The Army has issued a formal call for industry partners to send in their prototypes for the Next Generation Squad Weapon program, a major step towards finally testing out a replacement for the M4 carbine and M249 squad automatic weapon.
On Wednesday, Army Contracting Command dropped a formal Prototype Project Opportunity Notice calling on industry partners to send in two variants — the Next Generation Squad Weapon-Rifle (NGSW-R) and the Next Generation Squad Weapon-Automatic Rifle (NGSW-AR) —chambered in 6.8 mm ahead of a 27-month prototyping period.
While the Army had previously issued a draft notice in October ahead of the formal PPON, the formal notice provides more details regarding what PEO Soldier engineers are looking for in the next-generation platform. Those details include:
- "a flash hider, removable suppressor (with or without flash hider installed), and a tool for suppressor removal after firing or for maintenance"
- a tactical carrying sling "with quick release attachments"
- a fire control mechanism with positions for safe, semi-auto, and fully-automatic firing modes
- resistance to extreme conditions ranging from environmental phenomena to CBRN contaminants
- magazines that are interchangeable between both the NGSW-R and the NGSW-AR
2015 CAD concept of what NGSW might look likeU.S. Army/The Firearm Blog
Like the Army's stab at a 7.62mm Intermediate Combat Service Rifle, the NGSW program hasn't been without drama. Several companies, including General Dynamics, Sig Sauer, and Textron Systems, received separate Army contracts in July 2018. When the draft PON notice dropped the following October, some military observers suspected that the service was rebooting the program entirely, a suspicion the Army denied.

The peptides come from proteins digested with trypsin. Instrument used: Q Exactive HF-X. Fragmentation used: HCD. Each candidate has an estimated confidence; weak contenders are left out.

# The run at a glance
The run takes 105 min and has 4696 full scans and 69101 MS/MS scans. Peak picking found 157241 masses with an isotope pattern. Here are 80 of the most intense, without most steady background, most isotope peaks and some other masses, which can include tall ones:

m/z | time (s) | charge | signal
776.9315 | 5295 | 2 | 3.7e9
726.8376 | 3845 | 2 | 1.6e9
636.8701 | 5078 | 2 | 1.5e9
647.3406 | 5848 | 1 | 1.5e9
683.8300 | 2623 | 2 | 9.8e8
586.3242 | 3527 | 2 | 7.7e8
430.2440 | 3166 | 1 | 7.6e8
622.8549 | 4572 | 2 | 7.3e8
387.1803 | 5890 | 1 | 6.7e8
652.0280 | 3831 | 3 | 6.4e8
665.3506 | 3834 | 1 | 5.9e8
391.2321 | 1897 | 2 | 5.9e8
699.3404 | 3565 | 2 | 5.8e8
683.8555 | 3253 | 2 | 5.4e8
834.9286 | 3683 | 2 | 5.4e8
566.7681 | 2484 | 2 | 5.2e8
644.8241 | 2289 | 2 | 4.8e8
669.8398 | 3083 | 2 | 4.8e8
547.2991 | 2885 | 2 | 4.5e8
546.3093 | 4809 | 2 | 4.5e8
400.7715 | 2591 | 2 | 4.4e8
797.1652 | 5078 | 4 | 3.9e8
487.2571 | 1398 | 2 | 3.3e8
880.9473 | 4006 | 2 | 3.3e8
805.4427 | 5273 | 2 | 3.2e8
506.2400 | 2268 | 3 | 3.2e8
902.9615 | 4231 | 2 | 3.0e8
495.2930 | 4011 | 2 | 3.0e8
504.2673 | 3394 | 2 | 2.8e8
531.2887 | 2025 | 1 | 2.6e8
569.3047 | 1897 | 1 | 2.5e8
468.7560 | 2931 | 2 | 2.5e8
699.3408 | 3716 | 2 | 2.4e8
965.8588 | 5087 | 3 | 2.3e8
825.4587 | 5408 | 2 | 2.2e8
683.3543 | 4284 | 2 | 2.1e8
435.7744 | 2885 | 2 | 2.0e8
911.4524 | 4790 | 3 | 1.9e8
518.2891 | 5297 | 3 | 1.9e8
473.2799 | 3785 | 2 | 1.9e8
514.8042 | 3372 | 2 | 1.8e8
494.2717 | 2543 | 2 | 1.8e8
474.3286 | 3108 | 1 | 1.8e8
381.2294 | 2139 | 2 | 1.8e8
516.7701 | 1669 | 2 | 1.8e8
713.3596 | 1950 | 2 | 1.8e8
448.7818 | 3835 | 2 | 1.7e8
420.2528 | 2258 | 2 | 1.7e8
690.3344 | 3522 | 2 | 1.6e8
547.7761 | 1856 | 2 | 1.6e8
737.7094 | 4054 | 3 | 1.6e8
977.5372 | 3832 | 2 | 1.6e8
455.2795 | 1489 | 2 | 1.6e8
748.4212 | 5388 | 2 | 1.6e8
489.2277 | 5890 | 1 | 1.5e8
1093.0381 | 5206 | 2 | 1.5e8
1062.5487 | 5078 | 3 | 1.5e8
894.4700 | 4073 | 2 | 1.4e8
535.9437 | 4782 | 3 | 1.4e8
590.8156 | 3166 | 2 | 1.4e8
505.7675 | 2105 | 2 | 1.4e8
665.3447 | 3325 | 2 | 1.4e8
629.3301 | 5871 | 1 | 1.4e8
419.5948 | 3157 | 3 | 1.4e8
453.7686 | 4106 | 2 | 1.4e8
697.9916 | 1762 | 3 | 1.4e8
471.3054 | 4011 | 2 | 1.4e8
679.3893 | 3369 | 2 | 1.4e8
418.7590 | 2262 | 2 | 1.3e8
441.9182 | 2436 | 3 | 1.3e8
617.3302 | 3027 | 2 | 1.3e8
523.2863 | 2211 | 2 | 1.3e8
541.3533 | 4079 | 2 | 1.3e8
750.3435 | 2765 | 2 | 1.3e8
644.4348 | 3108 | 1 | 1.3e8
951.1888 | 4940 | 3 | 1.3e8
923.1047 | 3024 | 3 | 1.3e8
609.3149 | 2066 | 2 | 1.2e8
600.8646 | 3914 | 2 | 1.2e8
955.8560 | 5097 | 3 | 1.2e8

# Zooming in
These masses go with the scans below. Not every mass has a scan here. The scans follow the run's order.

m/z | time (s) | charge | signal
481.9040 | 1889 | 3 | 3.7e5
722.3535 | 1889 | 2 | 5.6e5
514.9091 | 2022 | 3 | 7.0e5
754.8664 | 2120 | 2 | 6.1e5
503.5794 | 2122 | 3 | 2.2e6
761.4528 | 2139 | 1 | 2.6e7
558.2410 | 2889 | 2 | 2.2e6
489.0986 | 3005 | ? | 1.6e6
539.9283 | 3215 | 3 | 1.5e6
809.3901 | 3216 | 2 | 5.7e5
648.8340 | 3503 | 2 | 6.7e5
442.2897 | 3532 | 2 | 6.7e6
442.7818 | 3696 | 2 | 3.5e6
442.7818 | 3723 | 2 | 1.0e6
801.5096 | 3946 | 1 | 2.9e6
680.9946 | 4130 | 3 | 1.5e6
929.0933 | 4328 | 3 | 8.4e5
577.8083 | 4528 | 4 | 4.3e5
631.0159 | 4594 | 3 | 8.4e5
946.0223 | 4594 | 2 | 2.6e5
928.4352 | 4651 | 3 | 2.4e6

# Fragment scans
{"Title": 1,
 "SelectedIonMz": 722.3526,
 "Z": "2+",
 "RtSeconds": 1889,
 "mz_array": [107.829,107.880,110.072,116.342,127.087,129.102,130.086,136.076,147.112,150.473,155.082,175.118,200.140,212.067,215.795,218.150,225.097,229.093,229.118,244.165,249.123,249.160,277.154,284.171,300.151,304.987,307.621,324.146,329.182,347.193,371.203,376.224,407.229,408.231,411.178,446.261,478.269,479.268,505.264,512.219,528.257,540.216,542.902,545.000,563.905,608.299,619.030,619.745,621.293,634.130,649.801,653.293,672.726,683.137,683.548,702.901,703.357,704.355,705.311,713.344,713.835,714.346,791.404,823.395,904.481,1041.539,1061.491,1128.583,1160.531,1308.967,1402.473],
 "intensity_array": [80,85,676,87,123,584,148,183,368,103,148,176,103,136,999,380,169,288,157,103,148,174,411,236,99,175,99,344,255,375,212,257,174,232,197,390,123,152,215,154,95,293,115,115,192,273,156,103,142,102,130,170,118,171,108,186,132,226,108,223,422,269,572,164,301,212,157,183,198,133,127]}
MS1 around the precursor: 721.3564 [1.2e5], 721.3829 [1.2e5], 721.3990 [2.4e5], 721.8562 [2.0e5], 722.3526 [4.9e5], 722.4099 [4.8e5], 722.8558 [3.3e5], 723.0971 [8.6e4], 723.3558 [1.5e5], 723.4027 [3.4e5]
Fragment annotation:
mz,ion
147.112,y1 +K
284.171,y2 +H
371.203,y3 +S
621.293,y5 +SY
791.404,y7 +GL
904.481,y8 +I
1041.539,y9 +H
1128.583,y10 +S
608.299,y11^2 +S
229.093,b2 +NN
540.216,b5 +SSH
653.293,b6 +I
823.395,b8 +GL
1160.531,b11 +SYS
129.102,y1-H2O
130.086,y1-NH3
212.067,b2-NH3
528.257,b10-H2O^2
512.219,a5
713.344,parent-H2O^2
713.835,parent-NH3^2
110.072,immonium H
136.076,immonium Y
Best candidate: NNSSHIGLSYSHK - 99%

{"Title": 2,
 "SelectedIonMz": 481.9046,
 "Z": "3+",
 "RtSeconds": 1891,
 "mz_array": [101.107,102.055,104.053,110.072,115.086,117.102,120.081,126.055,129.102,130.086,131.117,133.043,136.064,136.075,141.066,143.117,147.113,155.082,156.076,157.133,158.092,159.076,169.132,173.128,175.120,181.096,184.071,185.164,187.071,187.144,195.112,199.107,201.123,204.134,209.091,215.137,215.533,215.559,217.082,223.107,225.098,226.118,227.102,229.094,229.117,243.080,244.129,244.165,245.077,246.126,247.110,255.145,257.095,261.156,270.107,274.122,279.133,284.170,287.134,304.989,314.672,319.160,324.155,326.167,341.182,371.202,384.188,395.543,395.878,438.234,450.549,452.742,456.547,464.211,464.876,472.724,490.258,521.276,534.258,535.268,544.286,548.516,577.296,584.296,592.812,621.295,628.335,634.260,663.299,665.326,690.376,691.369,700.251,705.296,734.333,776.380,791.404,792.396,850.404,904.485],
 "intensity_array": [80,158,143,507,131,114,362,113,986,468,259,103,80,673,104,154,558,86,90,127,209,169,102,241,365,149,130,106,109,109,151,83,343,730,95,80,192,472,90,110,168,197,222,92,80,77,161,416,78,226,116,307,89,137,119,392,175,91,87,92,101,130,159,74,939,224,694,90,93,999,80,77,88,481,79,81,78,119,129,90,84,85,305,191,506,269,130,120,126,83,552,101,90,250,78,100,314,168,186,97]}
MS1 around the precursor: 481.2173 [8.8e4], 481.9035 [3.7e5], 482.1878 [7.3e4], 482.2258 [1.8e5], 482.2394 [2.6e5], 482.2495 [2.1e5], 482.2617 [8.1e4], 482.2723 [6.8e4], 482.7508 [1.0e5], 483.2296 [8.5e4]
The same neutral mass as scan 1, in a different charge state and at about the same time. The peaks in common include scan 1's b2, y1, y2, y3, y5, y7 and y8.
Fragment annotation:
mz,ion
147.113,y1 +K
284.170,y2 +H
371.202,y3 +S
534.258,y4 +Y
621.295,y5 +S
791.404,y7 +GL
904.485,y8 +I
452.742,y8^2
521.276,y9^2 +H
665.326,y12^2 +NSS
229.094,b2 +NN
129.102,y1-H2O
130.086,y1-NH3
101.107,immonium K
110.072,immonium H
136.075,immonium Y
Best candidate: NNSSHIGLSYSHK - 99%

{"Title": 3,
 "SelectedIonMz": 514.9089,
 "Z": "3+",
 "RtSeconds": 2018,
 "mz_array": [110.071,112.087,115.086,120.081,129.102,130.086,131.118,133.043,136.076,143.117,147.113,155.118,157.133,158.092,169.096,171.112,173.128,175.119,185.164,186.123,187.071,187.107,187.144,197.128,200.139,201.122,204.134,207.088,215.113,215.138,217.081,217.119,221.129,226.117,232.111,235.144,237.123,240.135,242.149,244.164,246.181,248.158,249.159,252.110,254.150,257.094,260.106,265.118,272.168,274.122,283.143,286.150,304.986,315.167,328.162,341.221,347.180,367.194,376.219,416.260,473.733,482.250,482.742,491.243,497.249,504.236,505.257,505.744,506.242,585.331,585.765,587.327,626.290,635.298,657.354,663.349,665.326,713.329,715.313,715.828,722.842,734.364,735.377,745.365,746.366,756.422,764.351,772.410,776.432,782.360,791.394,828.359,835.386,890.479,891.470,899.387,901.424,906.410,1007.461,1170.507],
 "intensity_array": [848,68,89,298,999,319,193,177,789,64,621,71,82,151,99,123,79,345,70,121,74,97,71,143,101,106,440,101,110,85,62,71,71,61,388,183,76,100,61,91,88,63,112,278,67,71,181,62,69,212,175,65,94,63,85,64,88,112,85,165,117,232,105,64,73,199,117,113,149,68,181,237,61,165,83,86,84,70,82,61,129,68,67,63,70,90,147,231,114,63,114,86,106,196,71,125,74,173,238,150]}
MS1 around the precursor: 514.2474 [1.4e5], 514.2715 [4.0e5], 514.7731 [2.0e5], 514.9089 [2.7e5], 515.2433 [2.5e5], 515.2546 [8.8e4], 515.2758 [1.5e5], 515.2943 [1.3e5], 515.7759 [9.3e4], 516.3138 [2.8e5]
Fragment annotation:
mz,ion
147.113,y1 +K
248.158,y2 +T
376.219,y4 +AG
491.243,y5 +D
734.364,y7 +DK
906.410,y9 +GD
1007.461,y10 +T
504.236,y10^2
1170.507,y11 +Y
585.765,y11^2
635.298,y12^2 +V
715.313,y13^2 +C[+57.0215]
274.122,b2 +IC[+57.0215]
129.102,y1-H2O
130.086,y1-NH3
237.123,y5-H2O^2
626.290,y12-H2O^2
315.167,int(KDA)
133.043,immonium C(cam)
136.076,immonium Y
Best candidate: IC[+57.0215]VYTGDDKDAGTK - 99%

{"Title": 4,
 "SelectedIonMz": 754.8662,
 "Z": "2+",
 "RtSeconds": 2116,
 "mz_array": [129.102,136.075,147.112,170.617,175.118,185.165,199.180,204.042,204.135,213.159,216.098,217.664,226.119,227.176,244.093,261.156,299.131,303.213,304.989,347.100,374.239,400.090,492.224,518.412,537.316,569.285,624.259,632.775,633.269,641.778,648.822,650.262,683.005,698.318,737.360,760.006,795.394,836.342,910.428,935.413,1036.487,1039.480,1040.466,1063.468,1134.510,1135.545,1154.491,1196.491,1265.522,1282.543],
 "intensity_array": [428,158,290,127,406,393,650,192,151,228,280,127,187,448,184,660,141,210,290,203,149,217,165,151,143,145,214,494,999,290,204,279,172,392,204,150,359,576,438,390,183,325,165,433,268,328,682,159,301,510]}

"This [October draft NGSW PON] does not impact the six contracts awarded to the five contractors on June 25, 2018," Army Contracting Command told The Firearm Blog. "The new NGSW PON will not replace the Next Generation Squad Automatic Rifle (NGSAR) system demonstrator awards."
Translation: the Army is casting a wide net for its next rifle.
And with good reason! Indeed, the Army bailed on the ICSR program and even declined to follow the Marine Corps' lead on adopting the M27 Infantry Automatic Weapons for a simple reason: It wants to engineer its own unique, effective rifle to accompany soldiers downrange for the foreseeable future, an effort that's likely getting a lot of input from the Close Combat Lethality Task Force that is currently rethinking infantry combat.
But that doesn't mean that the Army can't start testing those prototypes now: PEO Soldier chief Brig. Gen. Anthony Potts told Military Times that the NGSW-AR should end up in soldiers' hands on the firing line for testing by summer 2019.